This is the fascinating story of one bird. He is a rufa red knot and his name is B95. His name is the number on the band scientists put on his leg. B95 is about the size of a robin, a bird we see a lot here in Indiana. B95 and the other red knots are migratory. That means they move in the Spring and Fall in search of food and nesting grounds. Red knots are AMAZING because they migrate from the South Pole…to the North Pole, and back again. That’s a long way!
B95 was banded as a young bird in 1995 when he was thought to be at least three years old. Each year scientists try to capture and band red knots to study their habiits. Amazingly, B95 has been re-caught in 2001, 2003, 2007 & 2009. He is thought to be around 20 years old. Scientists think has has flown more than 325,000 miles in his life…the distance from the moon and almost halfway back. And he weights 4 ounces!
This book is a really fascinating look at the scientists who study the red knots and also B95 himself. Each year, the scientists hope, hope, hope to see B95 again. He is a superbird – a true survivor! Author: Phillip Hoose
Live one-to-one help on Tutor.com. All you need is your Indianapolis Library Card. Thousands of lessons, worksheets, study guides and videos to help you are also available 24 hours a day. Chat live with online tutors at these times:
for Math, Science, Social Studies & English
When Stillwater the bear moves into the neighborhood, the stories he tells to three siblings teach them to look at the world in new ways. To Addie he tells a story about the value of material goods. To Michael he pushes the boundaries of good and bad. And to Karl he demonstrates what it means to hold on to frustration.
“When Michael, Addy and Karl meet Stillwater, a panda with his paws full of Zen wisdom, each are made trustees of an ancient tale….
Addy, kind and curious, brings Stillwater a cake, and in return, hears of the neighboring bear’s enlightened uncle Ry, who awakened one night to the rummaging of a robbing raccoon. The robber is startled, but Ry’s pity for the pilferer brings him to offer the thief his robe, which is all that fills the empty house; a peaceful demonstration of value. The next day, among the boughs of a tall tree, Michael is told the of “The Farmer’s Luck” and after, Karl, the youngest, is aided in his frustrations through the telling of “The Heavy Load”.
Written and illustrated by Jon Muth, Zen Shorts, a 2006 Caldecott Honor book, is gentle in its message and wonderfully enlivened by delicate watercolors on every page. Neatly shelved in the children’s section, an all-age treasure awaits, inviting passerby to share in a peaceful moment with three Zen shorts.”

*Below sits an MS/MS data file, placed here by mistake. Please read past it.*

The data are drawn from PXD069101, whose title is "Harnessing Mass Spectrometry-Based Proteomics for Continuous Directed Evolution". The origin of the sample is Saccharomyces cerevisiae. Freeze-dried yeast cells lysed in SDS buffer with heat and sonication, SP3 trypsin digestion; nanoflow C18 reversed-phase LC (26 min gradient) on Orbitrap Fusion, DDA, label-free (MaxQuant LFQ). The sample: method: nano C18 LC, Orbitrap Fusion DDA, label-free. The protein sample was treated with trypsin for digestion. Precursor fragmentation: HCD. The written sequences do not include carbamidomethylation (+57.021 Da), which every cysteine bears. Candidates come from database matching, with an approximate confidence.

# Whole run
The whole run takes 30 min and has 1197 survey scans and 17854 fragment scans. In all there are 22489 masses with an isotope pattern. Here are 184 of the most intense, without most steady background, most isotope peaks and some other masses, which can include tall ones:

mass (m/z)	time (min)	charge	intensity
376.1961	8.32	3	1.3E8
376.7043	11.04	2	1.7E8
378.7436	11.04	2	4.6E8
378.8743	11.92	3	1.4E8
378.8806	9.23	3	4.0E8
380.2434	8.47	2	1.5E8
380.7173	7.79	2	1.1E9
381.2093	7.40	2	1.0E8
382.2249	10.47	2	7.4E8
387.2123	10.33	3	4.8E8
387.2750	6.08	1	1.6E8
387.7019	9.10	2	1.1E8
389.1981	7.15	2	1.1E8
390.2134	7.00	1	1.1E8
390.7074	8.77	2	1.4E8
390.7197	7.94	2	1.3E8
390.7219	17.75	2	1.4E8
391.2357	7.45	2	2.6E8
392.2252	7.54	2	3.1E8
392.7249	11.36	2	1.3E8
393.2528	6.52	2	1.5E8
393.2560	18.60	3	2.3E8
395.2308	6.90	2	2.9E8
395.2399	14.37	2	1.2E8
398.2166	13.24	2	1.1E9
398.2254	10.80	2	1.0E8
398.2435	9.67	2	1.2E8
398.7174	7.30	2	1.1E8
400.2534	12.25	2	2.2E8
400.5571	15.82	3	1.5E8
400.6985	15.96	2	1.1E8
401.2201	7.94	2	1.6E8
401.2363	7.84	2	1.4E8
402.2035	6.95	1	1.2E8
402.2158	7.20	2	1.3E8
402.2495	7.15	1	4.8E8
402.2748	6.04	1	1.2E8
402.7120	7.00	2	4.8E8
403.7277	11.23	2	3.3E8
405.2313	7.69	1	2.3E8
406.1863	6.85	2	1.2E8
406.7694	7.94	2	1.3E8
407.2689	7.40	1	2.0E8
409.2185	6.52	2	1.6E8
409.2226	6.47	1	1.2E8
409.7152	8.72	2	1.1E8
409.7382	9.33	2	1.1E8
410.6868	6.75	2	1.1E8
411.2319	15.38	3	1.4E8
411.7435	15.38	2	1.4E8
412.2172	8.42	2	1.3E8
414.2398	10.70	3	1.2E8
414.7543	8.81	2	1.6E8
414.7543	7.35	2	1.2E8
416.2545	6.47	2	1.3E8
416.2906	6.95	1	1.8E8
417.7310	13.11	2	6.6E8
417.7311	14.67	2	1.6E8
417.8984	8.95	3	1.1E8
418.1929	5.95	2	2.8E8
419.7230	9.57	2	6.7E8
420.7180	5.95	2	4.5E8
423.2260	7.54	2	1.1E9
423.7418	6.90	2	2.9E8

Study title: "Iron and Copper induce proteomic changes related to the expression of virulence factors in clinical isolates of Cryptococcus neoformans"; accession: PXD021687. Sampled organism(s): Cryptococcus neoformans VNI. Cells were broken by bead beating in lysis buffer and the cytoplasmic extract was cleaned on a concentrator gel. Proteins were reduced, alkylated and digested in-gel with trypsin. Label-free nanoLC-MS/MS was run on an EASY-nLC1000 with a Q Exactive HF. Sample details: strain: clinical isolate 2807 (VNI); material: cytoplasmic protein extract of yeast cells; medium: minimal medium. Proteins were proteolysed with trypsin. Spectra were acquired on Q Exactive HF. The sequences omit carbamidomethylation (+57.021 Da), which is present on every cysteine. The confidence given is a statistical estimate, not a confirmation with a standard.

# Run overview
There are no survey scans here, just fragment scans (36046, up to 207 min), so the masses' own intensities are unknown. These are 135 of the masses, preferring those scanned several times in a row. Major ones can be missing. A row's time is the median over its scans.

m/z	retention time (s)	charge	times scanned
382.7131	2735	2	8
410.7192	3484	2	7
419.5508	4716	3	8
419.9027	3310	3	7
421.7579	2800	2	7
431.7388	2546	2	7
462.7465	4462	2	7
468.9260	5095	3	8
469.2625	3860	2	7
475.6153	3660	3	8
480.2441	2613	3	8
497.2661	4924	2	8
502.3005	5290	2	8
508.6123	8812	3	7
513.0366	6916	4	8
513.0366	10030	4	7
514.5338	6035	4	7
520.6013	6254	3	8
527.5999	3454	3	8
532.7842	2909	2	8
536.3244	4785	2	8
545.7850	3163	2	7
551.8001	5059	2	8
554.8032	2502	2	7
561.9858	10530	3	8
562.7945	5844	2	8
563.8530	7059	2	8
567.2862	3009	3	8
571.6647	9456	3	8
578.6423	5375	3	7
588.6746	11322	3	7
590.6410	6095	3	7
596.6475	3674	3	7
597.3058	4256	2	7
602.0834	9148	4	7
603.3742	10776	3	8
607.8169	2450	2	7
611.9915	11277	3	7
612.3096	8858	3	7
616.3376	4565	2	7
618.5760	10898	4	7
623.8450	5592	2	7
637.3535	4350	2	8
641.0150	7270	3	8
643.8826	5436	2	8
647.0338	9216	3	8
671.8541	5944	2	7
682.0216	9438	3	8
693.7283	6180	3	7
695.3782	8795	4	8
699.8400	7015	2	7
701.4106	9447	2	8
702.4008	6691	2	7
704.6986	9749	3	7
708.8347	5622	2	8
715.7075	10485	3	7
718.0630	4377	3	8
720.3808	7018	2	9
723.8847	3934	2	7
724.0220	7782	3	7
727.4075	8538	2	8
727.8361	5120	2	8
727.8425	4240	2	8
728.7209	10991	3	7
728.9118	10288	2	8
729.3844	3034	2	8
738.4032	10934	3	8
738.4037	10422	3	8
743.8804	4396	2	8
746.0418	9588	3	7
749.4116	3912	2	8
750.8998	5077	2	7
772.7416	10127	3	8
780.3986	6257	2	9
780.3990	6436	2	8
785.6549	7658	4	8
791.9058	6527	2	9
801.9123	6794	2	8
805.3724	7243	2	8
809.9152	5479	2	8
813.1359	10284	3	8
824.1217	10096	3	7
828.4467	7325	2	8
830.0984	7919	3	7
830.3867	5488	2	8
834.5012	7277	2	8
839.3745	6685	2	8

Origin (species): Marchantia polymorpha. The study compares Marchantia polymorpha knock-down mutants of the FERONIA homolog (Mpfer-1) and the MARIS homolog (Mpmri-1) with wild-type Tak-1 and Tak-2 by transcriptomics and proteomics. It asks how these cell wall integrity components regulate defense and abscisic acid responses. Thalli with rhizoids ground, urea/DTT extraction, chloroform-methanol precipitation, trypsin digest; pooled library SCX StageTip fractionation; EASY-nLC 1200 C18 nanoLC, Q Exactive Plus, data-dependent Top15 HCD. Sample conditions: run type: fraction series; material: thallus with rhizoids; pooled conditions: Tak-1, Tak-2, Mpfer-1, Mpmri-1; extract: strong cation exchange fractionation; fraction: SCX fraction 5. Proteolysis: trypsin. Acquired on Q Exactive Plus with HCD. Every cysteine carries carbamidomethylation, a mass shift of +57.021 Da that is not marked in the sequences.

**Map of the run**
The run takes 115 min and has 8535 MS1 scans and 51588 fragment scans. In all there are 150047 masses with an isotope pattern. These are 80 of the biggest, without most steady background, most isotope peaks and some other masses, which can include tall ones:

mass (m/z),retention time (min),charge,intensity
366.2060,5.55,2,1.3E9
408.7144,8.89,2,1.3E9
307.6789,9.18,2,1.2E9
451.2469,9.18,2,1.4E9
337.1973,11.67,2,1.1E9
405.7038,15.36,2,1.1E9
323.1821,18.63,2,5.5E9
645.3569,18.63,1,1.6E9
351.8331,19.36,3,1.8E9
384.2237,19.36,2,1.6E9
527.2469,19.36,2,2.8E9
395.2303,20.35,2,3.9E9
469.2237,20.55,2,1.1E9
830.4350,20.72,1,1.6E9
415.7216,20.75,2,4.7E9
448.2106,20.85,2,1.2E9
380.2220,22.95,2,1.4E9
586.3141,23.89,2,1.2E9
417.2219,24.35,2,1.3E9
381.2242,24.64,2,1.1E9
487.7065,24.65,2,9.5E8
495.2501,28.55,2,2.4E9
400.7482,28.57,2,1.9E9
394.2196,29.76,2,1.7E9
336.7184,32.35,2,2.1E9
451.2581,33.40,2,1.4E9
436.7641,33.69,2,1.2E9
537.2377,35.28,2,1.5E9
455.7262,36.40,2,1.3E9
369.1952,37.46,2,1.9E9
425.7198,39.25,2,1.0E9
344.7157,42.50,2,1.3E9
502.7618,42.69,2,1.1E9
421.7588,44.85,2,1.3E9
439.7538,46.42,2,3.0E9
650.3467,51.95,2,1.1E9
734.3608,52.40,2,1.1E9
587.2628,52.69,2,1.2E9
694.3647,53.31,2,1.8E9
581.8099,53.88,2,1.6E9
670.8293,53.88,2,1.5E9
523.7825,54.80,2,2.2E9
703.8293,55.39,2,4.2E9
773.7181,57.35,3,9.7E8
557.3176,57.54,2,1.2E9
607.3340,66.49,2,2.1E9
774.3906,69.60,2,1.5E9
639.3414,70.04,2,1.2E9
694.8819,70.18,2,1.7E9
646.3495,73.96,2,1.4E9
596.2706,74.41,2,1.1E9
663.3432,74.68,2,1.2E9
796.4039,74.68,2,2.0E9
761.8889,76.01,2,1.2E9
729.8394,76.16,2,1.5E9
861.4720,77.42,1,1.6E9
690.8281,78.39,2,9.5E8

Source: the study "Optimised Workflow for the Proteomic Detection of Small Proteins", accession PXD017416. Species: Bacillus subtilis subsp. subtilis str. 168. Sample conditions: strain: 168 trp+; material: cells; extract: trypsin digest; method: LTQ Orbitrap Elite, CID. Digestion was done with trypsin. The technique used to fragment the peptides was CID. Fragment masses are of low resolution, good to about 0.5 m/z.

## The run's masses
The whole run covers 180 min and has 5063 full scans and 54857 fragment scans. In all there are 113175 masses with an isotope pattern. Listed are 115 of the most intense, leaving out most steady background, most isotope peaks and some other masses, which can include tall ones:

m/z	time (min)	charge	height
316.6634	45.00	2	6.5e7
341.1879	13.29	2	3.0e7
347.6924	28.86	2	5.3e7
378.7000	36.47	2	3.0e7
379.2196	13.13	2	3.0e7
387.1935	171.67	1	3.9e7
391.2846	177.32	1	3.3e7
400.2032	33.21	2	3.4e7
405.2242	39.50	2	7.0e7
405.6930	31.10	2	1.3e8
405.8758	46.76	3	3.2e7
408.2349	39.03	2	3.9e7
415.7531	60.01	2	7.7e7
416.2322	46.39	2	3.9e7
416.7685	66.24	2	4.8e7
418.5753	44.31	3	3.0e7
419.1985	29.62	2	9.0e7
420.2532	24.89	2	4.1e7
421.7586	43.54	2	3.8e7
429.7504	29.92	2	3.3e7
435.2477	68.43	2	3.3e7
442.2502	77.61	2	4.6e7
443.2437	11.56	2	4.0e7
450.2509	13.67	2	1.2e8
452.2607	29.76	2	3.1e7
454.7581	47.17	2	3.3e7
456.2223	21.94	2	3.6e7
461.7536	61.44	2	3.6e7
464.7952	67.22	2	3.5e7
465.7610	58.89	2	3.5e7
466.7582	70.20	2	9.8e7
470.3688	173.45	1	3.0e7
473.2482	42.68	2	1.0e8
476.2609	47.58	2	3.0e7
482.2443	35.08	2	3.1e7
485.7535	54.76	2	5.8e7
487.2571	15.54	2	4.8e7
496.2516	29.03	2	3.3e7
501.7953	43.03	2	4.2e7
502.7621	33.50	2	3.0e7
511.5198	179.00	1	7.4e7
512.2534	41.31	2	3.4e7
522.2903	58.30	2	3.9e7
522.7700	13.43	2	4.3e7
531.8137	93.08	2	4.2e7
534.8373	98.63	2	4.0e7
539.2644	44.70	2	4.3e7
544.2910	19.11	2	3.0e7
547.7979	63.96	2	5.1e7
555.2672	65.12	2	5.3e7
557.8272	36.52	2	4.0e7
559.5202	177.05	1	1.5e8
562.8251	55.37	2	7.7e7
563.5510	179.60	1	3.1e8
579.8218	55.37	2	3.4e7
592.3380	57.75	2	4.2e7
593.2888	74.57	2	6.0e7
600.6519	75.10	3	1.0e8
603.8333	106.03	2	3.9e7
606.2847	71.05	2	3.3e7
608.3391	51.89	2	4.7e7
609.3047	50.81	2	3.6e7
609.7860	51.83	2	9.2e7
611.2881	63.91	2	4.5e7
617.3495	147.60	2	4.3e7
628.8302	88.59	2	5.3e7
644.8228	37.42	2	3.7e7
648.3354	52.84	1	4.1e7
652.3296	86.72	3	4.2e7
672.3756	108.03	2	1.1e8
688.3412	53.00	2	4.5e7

Recommended by: Kevin Kirkpatrick, Garfield Park Branch Library
If you like Zen Shorts you might also like these three books also by Jon Muth. In The Three Questions a boy asks his animal friends three questions: “When is the best time to do things?” “Who is the most important?” and “What is the right thing to do?”. Zen Ghosts and Zen Ties again feature the wise Zen stories of Stillwater the bear:
When lonely, ten-year-old Hal learns that his wealthy but neglectful parents only rented Fleck, the dog he always wanted, he and new friend Pippa take Fleck and four other dogs from the rental agency on a trek from London to Scotland, where Hal’s grandparents live. Author: Eva Ibbotson
“Fleck and Hal know at first sight they are one dog and his boy. The adventure begins when parents, then criminals, and even tracker dogs named Darth and Terminator conspire to keep them apart. Four other dogs and an assortment of humans, including a circus, come to the aid of Fleck and Hal. There are miles and miles of surprising and funny adventures as Hal and Fleck go ‘on the run’ away from their pursuers and toward their happy ending and the happy endings of each of their protectors, human and canine.”
Sixty years ago, on October 15, 1952, E.B. White’s Charlotte’s Web was published. It’s been a favorite ever since.
If you like Wilbur and Charlotte and the rest of the animals in Uncle Homer’s barn, you might like some of these stories that give animals voices and give YOU a peek into their world. I wonder every day what my dog might be thinking. I like these stories that imagine what an animal might think and if it could talk, what it would say to its friends. I especially like these stories when the animals become a character I can love. Who would have thought a spider could be as lovable as Charlotte? In these stories mice, a cricket, a cat, a rabbit & even a gorilla let us know what might be going on in their furry heads and in their beating hearts (which is what they have in common with US!)
“When’s the last time you got fed?” Beulah responded by clamping down on Mickey’s left foot and throwing a meaty coil around both his legs. “Easy, Princess,” he said. The Python wrapped upward with another coil, and then another. Mickey quickly locked both arms in front of his chest to protect his lungs from being crushed, but he was out of shape and Beulah was extremely powerful. “Wahoo!” he hollered. “Yo!” “What?” Called a voice from the house. “Get your butt out here!” (page 24)
Wahoo’s Dad Mickey is an animal wrangler. If there is an alligator, snake, lizard, bear or leopard in a movie, chances are Wahoo’s Dad was there during filming. The animals live on their property and Wahoo helps take care of them…when he remembers!
Times are kind of lean in the animal wrangling business and Wahoo’s family is having trouble making ends meet. When the reality television show “Expedition Survival” calls wanting to use some of the animals on an upcoming episode, Wahoo and his Dad can’t wait to get started…until they meet the show’s star – Derek Badger, “Mr. Show Business”. It’s going to take all of Mickey and Wahoo’s knowledge and patience to keep Derek alive, because they know what the animals are thinking, “All you stupid humans taste the same!” Author: Carl Hiassen